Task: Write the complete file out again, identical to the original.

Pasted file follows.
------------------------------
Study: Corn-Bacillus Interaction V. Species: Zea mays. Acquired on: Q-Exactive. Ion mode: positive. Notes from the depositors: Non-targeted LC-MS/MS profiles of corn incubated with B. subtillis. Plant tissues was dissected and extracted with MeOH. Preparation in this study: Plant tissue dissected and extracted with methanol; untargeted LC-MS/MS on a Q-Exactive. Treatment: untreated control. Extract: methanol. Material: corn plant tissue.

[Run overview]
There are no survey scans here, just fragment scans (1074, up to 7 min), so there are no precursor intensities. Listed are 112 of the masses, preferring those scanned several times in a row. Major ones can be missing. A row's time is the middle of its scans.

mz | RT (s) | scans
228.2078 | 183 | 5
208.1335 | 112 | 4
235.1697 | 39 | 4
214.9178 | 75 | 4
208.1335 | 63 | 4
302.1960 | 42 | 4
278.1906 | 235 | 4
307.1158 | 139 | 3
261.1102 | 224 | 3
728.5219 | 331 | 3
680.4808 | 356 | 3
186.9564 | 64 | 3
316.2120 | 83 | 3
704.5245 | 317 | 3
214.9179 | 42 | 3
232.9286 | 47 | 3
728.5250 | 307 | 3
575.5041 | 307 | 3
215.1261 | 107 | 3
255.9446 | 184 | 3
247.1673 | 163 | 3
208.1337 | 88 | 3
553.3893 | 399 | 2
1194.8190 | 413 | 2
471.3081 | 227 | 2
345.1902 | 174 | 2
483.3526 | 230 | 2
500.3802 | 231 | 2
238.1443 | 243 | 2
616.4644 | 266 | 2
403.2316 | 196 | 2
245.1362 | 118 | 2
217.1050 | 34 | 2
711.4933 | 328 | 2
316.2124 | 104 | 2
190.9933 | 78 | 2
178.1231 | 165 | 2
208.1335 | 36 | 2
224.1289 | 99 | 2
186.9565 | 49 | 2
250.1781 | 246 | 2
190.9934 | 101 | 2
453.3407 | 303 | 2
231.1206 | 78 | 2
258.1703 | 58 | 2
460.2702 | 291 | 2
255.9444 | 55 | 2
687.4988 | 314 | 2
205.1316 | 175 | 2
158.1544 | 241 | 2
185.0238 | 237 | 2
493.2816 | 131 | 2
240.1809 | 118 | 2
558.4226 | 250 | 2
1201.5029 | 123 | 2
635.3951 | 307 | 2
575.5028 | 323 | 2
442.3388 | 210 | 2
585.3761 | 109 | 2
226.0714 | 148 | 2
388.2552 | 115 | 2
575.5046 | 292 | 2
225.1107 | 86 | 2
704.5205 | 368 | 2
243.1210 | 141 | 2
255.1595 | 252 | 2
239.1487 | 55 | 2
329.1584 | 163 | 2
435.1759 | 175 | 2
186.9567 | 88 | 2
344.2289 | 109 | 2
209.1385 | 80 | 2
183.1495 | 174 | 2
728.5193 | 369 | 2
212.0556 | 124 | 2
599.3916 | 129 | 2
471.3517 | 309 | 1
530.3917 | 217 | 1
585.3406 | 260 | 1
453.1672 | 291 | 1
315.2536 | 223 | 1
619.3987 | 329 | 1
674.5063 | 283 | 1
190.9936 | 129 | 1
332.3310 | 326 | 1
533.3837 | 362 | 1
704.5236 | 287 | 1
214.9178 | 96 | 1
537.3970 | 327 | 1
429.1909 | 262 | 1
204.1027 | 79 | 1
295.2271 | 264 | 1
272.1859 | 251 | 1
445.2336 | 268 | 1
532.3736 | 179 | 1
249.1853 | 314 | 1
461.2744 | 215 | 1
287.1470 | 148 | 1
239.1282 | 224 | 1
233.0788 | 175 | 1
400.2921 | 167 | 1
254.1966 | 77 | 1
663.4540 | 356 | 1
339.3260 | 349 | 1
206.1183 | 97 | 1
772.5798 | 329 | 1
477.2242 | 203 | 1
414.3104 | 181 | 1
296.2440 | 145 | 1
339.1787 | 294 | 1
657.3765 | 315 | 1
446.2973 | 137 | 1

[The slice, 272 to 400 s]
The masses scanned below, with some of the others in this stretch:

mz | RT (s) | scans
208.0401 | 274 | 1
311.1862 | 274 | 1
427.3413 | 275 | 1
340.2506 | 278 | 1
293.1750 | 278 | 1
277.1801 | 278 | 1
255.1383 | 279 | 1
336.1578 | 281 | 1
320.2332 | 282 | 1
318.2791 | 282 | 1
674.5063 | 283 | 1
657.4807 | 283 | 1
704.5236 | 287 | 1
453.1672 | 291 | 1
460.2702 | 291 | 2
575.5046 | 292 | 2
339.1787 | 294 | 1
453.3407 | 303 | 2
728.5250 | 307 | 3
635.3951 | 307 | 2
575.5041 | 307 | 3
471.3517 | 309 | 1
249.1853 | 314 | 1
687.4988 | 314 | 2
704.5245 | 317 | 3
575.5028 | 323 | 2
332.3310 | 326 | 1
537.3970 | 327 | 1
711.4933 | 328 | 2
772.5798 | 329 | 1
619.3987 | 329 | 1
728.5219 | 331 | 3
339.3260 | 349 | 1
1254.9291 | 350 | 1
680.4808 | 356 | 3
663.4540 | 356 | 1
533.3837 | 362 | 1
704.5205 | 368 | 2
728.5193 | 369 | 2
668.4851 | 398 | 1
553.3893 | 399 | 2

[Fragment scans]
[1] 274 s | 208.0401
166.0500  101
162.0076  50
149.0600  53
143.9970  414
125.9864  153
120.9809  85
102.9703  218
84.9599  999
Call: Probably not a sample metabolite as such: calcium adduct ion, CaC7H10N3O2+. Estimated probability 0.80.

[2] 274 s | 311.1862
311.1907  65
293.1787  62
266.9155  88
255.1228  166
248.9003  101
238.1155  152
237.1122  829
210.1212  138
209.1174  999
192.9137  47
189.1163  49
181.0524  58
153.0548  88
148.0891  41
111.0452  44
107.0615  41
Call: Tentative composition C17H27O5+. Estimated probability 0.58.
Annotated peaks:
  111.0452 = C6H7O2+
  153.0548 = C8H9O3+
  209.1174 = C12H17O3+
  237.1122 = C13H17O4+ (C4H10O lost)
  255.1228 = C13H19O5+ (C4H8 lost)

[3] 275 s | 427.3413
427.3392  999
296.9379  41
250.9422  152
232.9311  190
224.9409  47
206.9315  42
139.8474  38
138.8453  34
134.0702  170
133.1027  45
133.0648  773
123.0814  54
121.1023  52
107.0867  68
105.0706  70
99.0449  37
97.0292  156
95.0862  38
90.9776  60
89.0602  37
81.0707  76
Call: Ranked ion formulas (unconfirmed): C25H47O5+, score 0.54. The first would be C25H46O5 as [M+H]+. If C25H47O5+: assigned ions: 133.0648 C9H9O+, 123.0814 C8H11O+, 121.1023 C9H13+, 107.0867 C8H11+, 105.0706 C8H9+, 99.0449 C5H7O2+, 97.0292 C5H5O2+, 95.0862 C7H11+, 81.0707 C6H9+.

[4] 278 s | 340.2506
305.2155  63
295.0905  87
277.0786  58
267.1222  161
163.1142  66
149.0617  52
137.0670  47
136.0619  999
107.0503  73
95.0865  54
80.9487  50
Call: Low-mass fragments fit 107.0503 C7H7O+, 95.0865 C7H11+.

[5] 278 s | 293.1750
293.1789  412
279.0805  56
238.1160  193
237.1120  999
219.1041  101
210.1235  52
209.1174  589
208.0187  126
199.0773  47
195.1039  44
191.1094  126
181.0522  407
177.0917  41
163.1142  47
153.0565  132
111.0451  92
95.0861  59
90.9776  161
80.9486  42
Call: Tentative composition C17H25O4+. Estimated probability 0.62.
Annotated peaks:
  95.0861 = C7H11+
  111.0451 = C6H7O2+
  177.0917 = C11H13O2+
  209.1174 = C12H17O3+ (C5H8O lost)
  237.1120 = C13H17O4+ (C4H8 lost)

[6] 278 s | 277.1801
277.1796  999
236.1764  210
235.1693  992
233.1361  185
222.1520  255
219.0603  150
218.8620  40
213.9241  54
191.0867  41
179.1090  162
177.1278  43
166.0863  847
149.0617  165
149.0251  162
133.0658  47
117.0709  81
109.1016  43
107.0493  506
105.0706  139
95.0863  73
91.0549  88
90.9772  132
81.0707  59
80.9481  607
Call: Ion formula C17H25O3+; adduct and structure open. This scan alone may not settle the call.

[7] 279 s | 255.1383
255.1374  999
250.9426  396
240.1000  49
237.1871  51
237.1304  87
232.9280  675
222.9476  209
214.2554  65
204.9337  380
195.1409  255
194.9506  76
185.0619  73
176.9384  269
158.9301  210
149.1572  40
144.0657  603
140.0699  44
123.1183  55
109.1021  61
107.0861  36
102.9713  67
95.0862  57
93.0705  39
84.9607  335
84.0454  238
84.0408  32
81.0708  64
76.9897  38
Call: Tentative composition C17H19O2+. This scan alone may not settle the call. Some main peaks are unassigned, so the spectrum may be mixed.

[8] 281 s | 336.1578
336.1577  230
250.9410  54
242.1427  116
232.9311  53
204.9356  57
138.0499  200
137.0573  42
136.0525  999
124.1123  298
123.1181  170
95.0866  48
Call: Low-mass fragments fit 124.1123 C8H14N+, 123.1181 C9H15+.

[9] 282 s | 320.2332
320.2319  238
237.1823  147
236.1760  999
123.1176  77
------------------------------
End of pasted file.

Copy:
Study: Corn-Bacillus Interaction V. Species: Zea mays. Acquired on: Q-Exactive. Ion mode: positive. Notes from the depositors: Non-targeted LC-MS/MS profiles of corn incubated with B. subtillis. Plant tissues was dissected and extracted with MeOH. Preparation in this study: Plant tissue dissected and extracted with methanol; untargeted LC-MS/MS on a Q-Exactive. Treatment: untreated control. Extract: methanol. Material: corn plant tissue.

[Run overview]
There are no survey scans here, just fragment scans (1074, up to 7 min), so there are no precursor intensities. Listed are 112 of the masses, preferring those scanned several times in a row. Major ones can be missing. A row's time is the middle of its scans.

mz | RT (s) | scans
228.2078 | 183 | 5
208.1335 | 112 | 4
235.1697 | 39 | 4
214.9178 | 75 | 4
208.1335 | 63 | 4
302.1960 | 42 | 4
278.1906 | 235 | 4
307.1158 | 139 | 3
261.1102 | 224 | 3
728.5219 | 331 | 3
680.4808 | 356 | 3
186.9564 | 64 | 3
316.2120 | 83 | 3
704.5245 | 317 | 3
214.9179 | 42 | 3
232.9286 | 47 | 3
728.5250 | 307 | 3
575.5041 | 307 | 3
215.1261 | 107 | 3
255.9446 | 184 | 3
247.1673 | 163 | 3
208.1337 | 88 | 3
553.3893 | 399 | 2
1194.8190 | 413 | 2
471.3081 | 227 | 2
345.1902 | 174 | 2
483.3526 | 230 | 2
500.3802 | 231 | 2
238.1443 | 243 | 2
616.4644 | 266 | 2
403.2316 | 196 | 2
245.1362 | 118 | 2
217.1050 | 34 | 2
711.4933 | 328 | 2
316.2124 | 104 | 2
190.9933 | 78 | 2
178.1231 | 165 | 2
208.1335 | 36 | 2
224.1289 | 99 | 2
186.9565 | 49 | 2
250.1781 | 246 | 2
190.9934 | 101 | 2
453.3407 | 303 | 2
231.1206 | 78 | 2
258.1703 | 58 | 2
460.2702 | 291 | 2
255.9444 | 55 | 2
687.4988 | 314 | 2
205.1316 | 175 | 2
158.1544 | 241 | 2
185.0238 | 237 | 2
493.2816 | 131 | 2
240.1809 | 118 | 2
558.4226 | 250 | 2
1201.5029 | 123 | 2
635.3951 | 307 | 2
575.5028 | 323 | 2
442.3388 | 210 | 2
585.3761 | 109 | 2
226.0714 | 148 | 2
388.2552 | 115 | 2
575.5046 | 292 | 2
225.1107 | 86 | 2
704.5205 | 368 | 2
243.1210 | 141 | 2
255.1595 | 252 | 2
239.1487 | 55 | 2
329.1584 | 163 | 2
435.1759 | 175 | 2
186.9567 | 88 | 2
344.2289 | 109 | 2
209.1385 | 80 | 2
183.1495 | 174 | 2
728.5193 | 369 | 2
212.0556 | 124 | 2
599.3916 | 129 | 2
471.3517 | 309 | 1
530.3917 | 217 | 1
585.3406 | 260 | 1
453.1672 | 291 | 1
315.2536 | 223 | 1
619.3987 | 329 | 1
674.5063 | 283 | 1
190.9936 | 129 | 1
332.3310 | 326 | 1
533.3837 | 362 | 1
704.5236 | 287 | 1
214.9178 | 96 | 1
537.3970 | 327 | 1
429.1909 | 262 | 1
204.1027 | 79 | 1
295.2271 | 264 | 1
272.1859 | 251 | 1
445.2336 | 268 | 1
532.3736 | 179 | 1
249.1853 | 314 | 1
461.2744 | 215 | 1
287.1470 | 148 | 1
239.1282 | 224 | 1
233.0788 | 175 | 1
400.2921 | 167 | 1
254.1966 | 77 | 1
663.4540 | 356 | 1
339.3260 | 349 | 1
206.1183 | 97 | 1
772.5798 | 329 | 1
477.2242 | 203 | 1
414.3104 | 181 | 1
296.2440 | 145 | 1
339.1787 | 294 | 1
657.3765 | 315 | 1
446.2973 | 137 | 1

[The slice, 272 to 400 s]
The masses scanned below, with some of the others in this stretch:

mz | RT (s) | scans
208.0401 | 274 | 1
311.1862 | 274 | 1
427.3413 | 275 | 1
340.2506 | 278 | 1
293.1750 | 278 | 1
277.1801 | 278 | 1
255.1383 | 279 | 1
336.1578 | 281 | 1
320.2332 | 282 | 1
318.2791 | 282 | 1
674.5063 | 283 | 1
657.4807 | 283 | 1
704.5236 | 287 | 1
453.1672 | 291 | 1
460.2702 | 291 | 2
575.5046 | 292 | 2
339.1787 | 294 | 1
453.3407 | 303 | 2
728.5250 | 307 | 3
635.3951 | 307 | 2
575.5041 | 307 | 3
471.3517 | 309 | 1
249.1853 | 314 | 1
687.4988 | 314 | 2
704.5245 | 317 | 3
575.5028 | 323 | 2
332.3310 | 326 | 1
537.3970 | 327 | 1
711.4933 | 328 | 2
772.5798 | 329 | 1
619.3987 | 329 | 1
728.5219 | 331 | 3
339.3260 | 349 | 1
1254.9291 | 350 | 1
680.4808 | 356 | 3
663.4540 | 356 | 1
533.3837 | 362 | 1
704.5205 | 368 | 2
728.5193 | 369 | 2
668.4851 | 398 | 1
553.3893 | 399 | 2

[Fragment scans]
[1] 274 s | 208.0401
166.0500  101
162.0076  50
149.0600  53
143.9970  414
125.9864  153
120.9809  85
102.9703  218
84.9599  999
Call: Probably not a sample metabolite as such: calcium adduct ion, CaC7H10N3O2+. Estimated probability 0.80.

[2] 274 s | 311.1862
311.1907  65
293.1787  62
266.9155  88
255.1228  166
248.9003  101
238.1155  152
237.1122  829
210.1212  138
209.1174  999
192.9137  47
189.1163  49
181.0524  58
153.0548  88
148.0891  41
111.0452  44
107.0615  41
Call: Tentative composition C17H27O5+. Estimated probability 0.58.
Annotated peaks:
  111.0452 = C6H7O2+
  153.0548 = C8H9O3+
  209.1174 = C12H17O3+
  237.1122 = C13H17O4+ (C4H10O lost)
  255.1228 = C13H19O5+ (C4H8 lost)

[3] 275 s | 427.3413
427.3392  999
296.9379  41
250.9422  152
232.9311  190
224.9409  47
206.9315  42
139.8474  38
138.8453  34
134.0702  170
133.1027  45
133.0648  773
123.0814  54
121.1023  52
107.0867  68
105.0706  70
99.0449  37
97.0292  156
95.0862  38
90.9776  60
89.0602  37
81.0707  76
Call: Ranked ion formulas (unconfirmed): C25H47O5+, score 0.54. The first would be C25H46O5 as [M+H]+. If C25H47O5+: assigned ions: 133.0648 C9H9O+, 123.0814 C8H11O+, 121.1023 C9H13+, 107.0867 C8H11+, 105.0706 C8H9+, 99.0449 C5H7O2+, 97.0292 C5H5O2+, 95.0862 C7H11+, 81.0707 C6H9+.

[4] 278 s | 340.2506
305.2155  63
295.0905  87
277.0786  58
267.1222  161
163.1142  66
149.0617  52
137.0670  47
136.0619  999
107.0503  73
95.0865  54
80.9487  50
Call: Low-mass fragments fit 107.0503 C7H7O+, 95.0865 C7H11+.

[5] 278 s | 293.1750
293.1789  412
279.0805  56
238.1160  193
237.1120  999
219.1041  101
210.1235  52
209.1174  589
208.0187  126
199.0773  47
195.1039  44
191.1094  126
181.0522  407
177.0917  41
163.1142  47
153.0565  132
111.0451  92
95.0861  59
90.9776  161
80.9486  42
Call: Tentative composition C17H25O4+. Estimated probability 0.62.
Annotated peaks:
  95.0861 = C7H11+
  111.0451 = C6H7O2+
  177.0917 = C11H13O2+
  209.1174 = C12H17O3+ (C5H8O lost)
  237.1120 = C13H17O4+ (C4H8 lost)

[6] 278 s | 277.1801
277.1796  999
236.1764  210
235.1693  992
233.1361  185
222.1520  255
219.0603  150
218.8620  40
213.9241  54
191.0867  41
179.1090  162
177.1278  43
166.0863  847
149.0617  165
149.0251  162
133.0658  47
117.0709  81
109.1016  43
107.0493  506
105.0706  139
95.0863  73
91.0549  88
90.9772  132
81.0707  59
80.9481  607
Call: Ion formula C17H25O3+; adduct and structure open. This scan alone may not settle the call.

[7] 279 s | 255.1383
255.1374  999
250.9426  396
240.1000  49
237.1871  51
237.1304  87
232.9280  675
222.9476  209
214.2554  65
204.9337  380
195.1409  255
194.9506  76
185.0619  73
176.9384  269
158.9301  210
149.1572  40
144.0657  603
140.0699  44
123.1183  55
109.1021  61
107.0861  36
102.9713  67
95.0862  57
93.0705  39
84.9607  335
84.0454  238
84.0408  32
81.0708  64
76.9897  38
Call: Tentative composition C17H19O2+. This scan alone may not settle the call. Some main peaks are unassigned, so the spectrum may be mixed.

[8] 281 s | 336.1578
336.1577  230
250.9410  54
242.1427  116
232.9311  53
204.9356  57
138.0499  200
137.0573  42
136.0525  999
124.1123  298
123.1181  170
95.0866  48
Call: Low-mass fragments fit 124.1123 C8H14N+, 123.1181 C9H15+.

[9] 282 s | 320.2332
320.2319  238
237.1823  147
236.1760  999
123.1176  77